There must be very little doubt that the Boxster is the best handling convertible any five figure sum of money can buy.

While the delivery of its performance is merely preferable to that of any other car in the class, when talk turns to pure handling ability, it blows everything else that even most the imaginative of minds might conceivably describe as opposition into oblivion.

Steve Cropley

Editor-in-chief
It's lighter and more balanced than rivals like the Z4

The starting point is a structure so stiff – despite that wheelbase extension – that all the usual talk of compromised rigidity is utterly redundant. Unless you decide to go off-roading in your Boxster, there is no apparent penalty for its convertible configuration at all.

What’s more, this car is light: at 1310kg it’s 165kg lighter than either the equivalent Audi TTS or BMW Z4. But most of all, what it has and they lack is balance.

You expect a mid-engined car to generate buckets of grip because its major masses are all centralised within the wheelbase. What is less easy to predict from a configuration designed to lower the polar moment of inertia is that such a car should offer also handling that is not only neutral but also relentlessly forgiving.

The limit is high, high enough to be beyond the reach of most sane people on most dry roads in the UK most of the time. Body control is outstanding, good enough to question the wisdom a spending a near four figure sum on Porsche’s PASM active suspension management.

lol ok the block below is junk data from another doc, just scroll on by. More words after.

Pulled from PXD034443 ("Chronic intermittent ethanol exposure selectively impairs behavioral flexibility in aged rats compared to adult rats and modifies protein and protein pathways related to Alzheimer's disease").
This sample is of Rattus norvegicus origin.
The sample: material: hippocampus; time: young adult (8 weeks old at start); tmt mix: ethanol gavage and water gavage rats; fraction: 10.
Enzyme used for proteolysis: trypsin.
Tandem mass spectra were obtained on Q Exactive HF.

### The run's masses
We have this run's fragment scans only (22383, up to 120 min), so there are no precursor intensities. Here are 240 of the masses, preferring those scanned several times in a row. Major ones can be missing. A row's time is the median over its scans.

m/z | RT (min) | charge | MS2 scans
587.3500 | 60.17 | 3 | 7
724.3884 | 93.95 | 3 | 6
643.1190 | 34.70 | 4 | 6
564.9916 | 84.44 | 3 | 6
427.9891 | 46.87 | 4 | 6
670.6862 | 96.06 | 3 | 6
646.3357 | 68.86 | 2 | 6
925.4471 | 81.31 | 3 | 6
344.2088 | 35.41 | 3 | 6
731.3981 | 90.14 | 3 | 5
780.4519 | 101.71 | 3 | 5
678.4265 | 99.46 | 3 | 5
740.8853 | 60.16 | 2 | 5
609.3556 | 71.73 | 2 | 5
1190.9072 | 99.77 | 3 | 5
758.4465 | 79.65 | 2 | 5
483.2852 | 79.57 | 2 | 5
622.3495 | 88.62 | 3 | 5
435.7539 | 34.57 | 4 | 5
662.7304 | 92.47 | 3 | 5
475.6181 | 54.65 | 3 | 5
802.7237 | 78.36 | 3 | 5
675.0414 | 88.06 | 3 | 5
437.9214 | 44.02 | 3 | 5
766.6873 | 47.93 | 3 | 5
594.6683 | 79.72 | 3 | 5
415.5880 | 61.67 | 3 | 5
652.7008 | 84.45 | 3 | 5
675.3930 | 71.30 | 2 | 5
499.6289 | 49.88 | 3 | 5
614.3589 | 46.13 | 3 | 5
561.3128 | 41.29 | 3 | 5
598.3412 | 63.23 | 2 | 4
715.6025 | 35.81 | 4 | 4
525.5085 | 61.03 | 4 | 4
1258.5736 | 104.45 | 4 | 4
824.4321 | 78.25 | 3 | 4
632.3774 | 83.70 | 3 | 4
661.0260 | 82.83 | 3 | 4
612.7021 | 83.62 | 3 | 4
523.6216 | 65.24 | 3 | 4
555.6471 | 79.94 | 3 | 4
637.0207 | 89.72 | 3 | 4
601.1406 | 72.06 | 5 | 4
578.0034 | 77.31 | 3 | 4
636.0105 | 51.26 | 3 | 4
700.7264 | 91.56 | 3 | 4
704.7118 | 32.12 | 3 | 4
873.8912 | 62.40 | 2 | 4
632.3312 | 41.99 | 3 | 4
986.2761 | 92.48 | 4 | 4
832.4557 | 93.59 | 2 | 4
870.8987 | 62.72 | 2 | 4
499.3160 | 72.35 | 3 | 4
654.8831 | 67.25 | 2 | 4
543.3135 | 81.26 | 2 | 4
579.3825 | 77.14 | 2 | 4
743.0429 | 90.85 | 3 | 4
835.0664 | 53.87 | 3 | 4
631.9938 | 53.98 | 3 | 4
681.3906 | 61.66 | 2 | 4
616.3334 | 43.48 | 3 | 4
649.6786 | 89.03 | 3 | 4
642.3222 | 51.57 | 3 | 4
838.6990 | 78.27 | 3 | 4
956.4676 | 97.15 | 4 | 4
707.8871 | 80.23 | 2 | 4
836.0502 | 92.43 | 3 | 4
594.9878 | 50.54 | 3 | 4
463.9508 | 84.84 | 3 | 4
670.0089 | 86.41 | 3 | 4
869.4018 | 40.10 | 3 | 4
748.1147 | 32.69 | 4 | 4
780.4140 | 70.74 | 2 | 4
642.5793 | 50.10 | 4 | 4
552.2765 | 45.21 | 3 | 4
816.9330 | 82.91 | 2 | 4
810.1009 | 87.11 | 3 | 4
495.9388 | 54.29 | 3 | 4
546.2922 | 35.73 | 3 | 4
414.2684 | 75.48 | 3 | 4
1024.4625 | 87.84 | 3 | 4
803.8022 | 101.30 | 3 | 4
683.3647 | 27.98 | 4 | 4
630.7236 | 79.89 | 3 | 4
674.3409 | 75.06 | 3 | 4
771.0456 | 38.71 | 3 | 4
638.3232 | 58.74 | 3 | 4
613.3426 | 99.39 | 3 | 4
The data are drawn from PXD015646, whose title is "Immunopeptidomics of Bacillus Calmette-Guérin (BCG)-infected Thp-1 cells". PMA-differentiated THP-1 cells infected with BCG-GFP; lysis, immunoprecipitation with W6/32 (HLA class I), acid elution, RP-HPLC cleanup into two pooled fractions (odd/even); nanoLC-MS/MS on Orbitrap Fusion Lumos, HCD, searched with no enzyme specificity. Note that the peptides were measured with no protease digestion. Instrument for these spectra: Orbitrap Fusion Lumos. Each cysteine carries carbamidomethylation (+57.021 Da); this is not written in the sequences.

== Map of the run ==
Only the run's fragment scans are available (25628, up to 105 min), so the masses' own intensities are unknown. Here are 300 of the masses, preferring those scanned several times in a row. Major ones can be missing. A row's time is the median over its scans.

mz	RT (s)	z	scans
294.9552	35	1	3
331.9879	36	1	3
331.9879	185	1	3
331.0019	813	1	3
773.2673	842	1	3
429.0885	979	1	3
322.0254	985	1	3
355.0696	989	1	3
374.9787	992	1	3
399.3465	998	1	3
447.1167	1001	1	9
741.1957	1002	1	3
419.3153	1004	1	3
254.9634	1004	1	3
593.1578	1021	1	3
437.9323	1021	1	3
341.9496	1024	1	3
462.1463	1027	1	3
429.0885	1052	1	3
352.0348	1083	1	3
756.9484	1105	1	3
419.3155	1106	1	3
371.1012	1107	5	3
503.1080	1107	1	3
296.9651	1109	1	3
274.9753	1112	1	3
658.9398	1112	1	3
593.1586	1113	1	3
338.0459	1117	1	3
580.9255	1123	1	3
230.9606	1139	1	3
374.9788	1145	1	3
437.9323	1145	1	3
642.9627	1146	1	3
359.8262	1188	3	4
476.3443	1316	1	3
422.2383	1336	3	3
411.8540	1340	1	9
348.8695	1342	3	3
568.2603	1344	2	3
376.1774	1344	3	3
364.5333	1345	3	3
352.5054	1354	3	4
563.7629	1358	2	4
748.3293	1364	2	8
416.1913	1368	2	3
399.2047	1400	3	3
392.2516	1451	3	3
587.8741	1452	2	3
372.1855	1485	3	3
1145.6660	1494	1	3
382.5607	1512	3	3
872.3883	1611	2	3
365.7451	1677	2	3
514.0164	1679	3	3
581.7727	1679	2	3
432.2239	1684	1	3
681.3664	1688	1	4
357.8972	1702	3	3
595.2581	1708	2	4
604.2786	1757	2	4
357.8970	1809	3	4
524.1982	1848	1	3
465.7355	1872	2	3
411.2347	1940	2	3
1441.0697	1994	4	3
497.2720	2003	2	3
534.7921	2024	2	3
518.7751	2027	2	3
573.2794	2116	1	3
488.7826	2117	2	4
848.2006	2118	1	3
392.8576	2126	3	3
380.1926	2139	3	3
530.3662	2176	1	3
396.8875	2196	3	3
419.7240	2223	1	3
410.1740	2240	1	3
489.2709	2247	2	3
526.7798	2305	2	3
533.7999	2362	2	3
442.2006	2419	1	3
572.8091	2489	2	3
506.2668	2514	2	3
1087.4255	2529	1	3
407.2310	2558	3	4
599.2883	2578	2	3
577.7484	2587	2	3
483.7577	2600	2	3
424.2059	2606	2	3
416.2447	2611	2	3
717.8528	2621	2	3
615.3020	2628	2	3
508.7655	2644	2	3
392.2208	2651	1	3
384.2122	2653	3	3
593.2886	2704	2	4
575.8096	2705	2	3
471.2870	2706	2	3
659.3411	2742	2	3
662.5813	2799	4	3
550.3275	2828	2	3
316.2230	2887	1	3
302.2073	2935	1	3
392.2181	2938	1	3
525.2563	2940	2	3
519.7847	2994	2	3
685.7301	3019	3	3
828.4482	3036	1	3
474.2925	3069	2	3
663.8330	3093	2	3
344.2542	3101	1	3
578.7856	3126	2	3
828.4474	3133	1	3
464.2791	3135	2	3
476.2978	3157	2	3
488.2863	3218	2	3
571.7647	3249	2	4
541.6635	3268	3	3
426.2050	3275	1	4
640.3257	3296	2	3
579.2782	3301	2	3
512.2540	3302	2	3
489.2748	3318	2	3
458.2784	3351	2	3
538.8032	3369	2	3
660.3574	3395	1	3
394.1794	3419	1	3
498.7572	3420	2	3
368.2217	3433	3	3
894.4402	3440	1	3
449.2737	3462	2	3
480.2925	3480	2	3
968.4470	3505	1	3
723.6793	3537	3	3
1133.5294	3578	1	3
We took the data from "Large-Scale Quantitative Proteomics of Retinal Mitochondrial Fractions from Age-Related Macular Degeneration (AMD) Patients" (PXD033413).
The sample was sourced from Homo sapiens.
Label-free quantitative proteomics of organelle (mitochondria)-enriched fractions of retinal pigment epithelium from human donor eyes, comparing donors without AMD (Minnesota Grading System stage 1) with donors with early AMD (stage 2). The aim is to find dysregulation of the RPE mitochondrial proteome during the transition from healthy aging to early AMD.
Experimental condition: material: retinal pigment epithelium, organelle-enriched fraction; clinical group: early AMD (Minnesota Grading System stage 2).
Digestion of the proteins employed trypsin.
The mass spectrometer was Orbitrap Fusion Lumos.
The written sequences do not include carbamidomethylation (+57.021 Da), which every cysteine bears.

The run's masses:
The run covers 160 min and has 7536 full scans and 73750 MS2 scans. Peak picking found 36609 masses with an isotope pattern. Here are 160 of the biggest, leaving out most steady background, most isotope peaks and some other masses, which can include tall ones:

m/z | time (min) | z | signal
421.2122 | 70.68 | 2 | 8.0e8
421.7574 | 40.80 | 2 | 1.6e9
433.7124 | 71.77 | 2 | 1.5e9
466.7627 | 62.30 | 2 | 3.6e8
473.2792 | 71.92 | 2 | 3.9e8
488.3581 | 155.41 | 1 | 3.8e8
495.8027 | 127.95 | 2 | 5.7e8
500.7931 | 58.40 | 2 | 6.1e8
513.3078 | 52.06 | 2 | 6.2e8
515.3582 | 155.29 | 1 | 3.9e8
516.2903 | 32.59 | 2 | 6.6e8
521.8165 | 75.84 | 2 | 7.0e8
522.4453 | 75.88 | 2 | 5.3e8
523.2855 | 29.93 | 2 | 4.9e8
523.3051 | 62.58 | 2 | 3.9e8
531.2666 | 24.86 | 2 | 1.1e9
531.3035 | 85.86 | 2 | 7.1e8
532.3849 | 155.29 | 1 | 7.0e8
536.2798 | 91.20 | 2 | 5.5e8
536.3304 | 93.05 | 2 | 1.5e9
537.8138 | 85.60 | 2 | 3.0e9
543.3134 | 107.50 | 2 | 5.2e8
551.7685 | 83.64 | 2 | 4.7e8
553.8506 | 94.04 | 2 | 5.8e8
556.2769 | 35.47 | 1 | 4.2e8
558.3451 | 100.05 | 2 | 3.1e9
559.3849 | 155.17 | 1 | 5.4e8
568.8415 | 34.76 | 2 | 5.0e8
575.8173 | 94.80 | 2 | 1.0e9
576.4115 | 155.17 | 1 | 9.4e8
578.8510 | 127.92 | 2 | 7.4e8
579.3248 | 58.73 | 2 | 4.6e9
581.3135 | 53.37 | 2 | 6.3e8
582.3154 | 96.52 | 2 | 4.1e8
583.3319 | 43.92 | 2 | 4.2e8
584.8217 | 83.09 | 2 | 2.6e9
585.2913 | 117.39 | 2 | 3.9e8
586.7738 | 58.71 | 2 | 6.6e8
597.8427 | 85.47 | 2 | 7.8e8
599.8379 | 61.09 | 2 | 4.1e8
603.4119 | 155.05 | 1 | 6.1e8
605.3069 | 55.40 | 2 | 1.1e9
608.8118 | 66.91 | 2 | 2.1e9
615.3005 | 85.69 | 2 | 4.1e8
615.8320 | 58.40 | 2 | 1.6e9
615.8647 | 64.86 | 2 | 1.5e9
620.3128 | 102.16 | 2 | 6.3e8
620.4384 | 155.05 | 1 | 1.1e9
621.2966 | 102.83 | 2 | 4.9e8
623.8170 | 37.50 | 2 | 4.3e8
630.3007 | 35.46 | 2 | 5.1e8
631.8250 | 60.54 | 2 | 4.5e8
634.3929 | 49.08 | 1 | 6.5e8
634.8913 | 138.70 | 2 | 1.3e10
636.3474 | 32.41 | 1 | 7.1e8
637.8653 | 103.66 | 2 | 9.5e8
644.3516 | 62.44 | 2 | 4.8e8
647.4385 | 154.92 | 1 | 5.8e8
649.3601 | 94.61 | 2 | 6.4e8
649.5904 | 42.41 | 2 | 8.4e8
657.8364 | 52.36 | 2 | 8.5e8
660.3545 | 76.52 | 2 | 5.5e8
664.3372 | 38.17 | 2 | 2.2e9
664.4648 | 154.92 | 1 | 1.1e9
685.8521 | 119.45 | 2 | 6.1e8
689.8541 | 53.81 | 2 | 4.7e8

We’d also suggest you think long and hard before spending another similar sum on torque vectoring and the limited slip differential that comes with it. For track driving it’s a must, but if the car’s going to be almost exclusively on the road, we’d leave the set up as passive as possible.

In any event, if you do lose grip it will be at the front and come with breakaway characteristics as gentle as we’ve seen in a mid-engine car. Now the Boxster S has a decisive advantage because you can use its additional torque to bring the back of the car into play and neutralise the tendency to understeer.

As for the steering it is of course accurate and linear and comes with a pleasingly large wheel and slow rack. But the feel it provides needs to be qualified: for an electrically assisted system it’s as good as they come, but it has not yet recovered the ground lost when Porsche abandoned the old hydraulic arrangement for the current generation of Boxster.

People don’t buy cars like this for the silkiness of their ride, but the Boxster’s still pretty good, absorbing more than enough of the every day imperfections of our roads to provide no credible grounds for purchase to be denied on comfort grounds alone.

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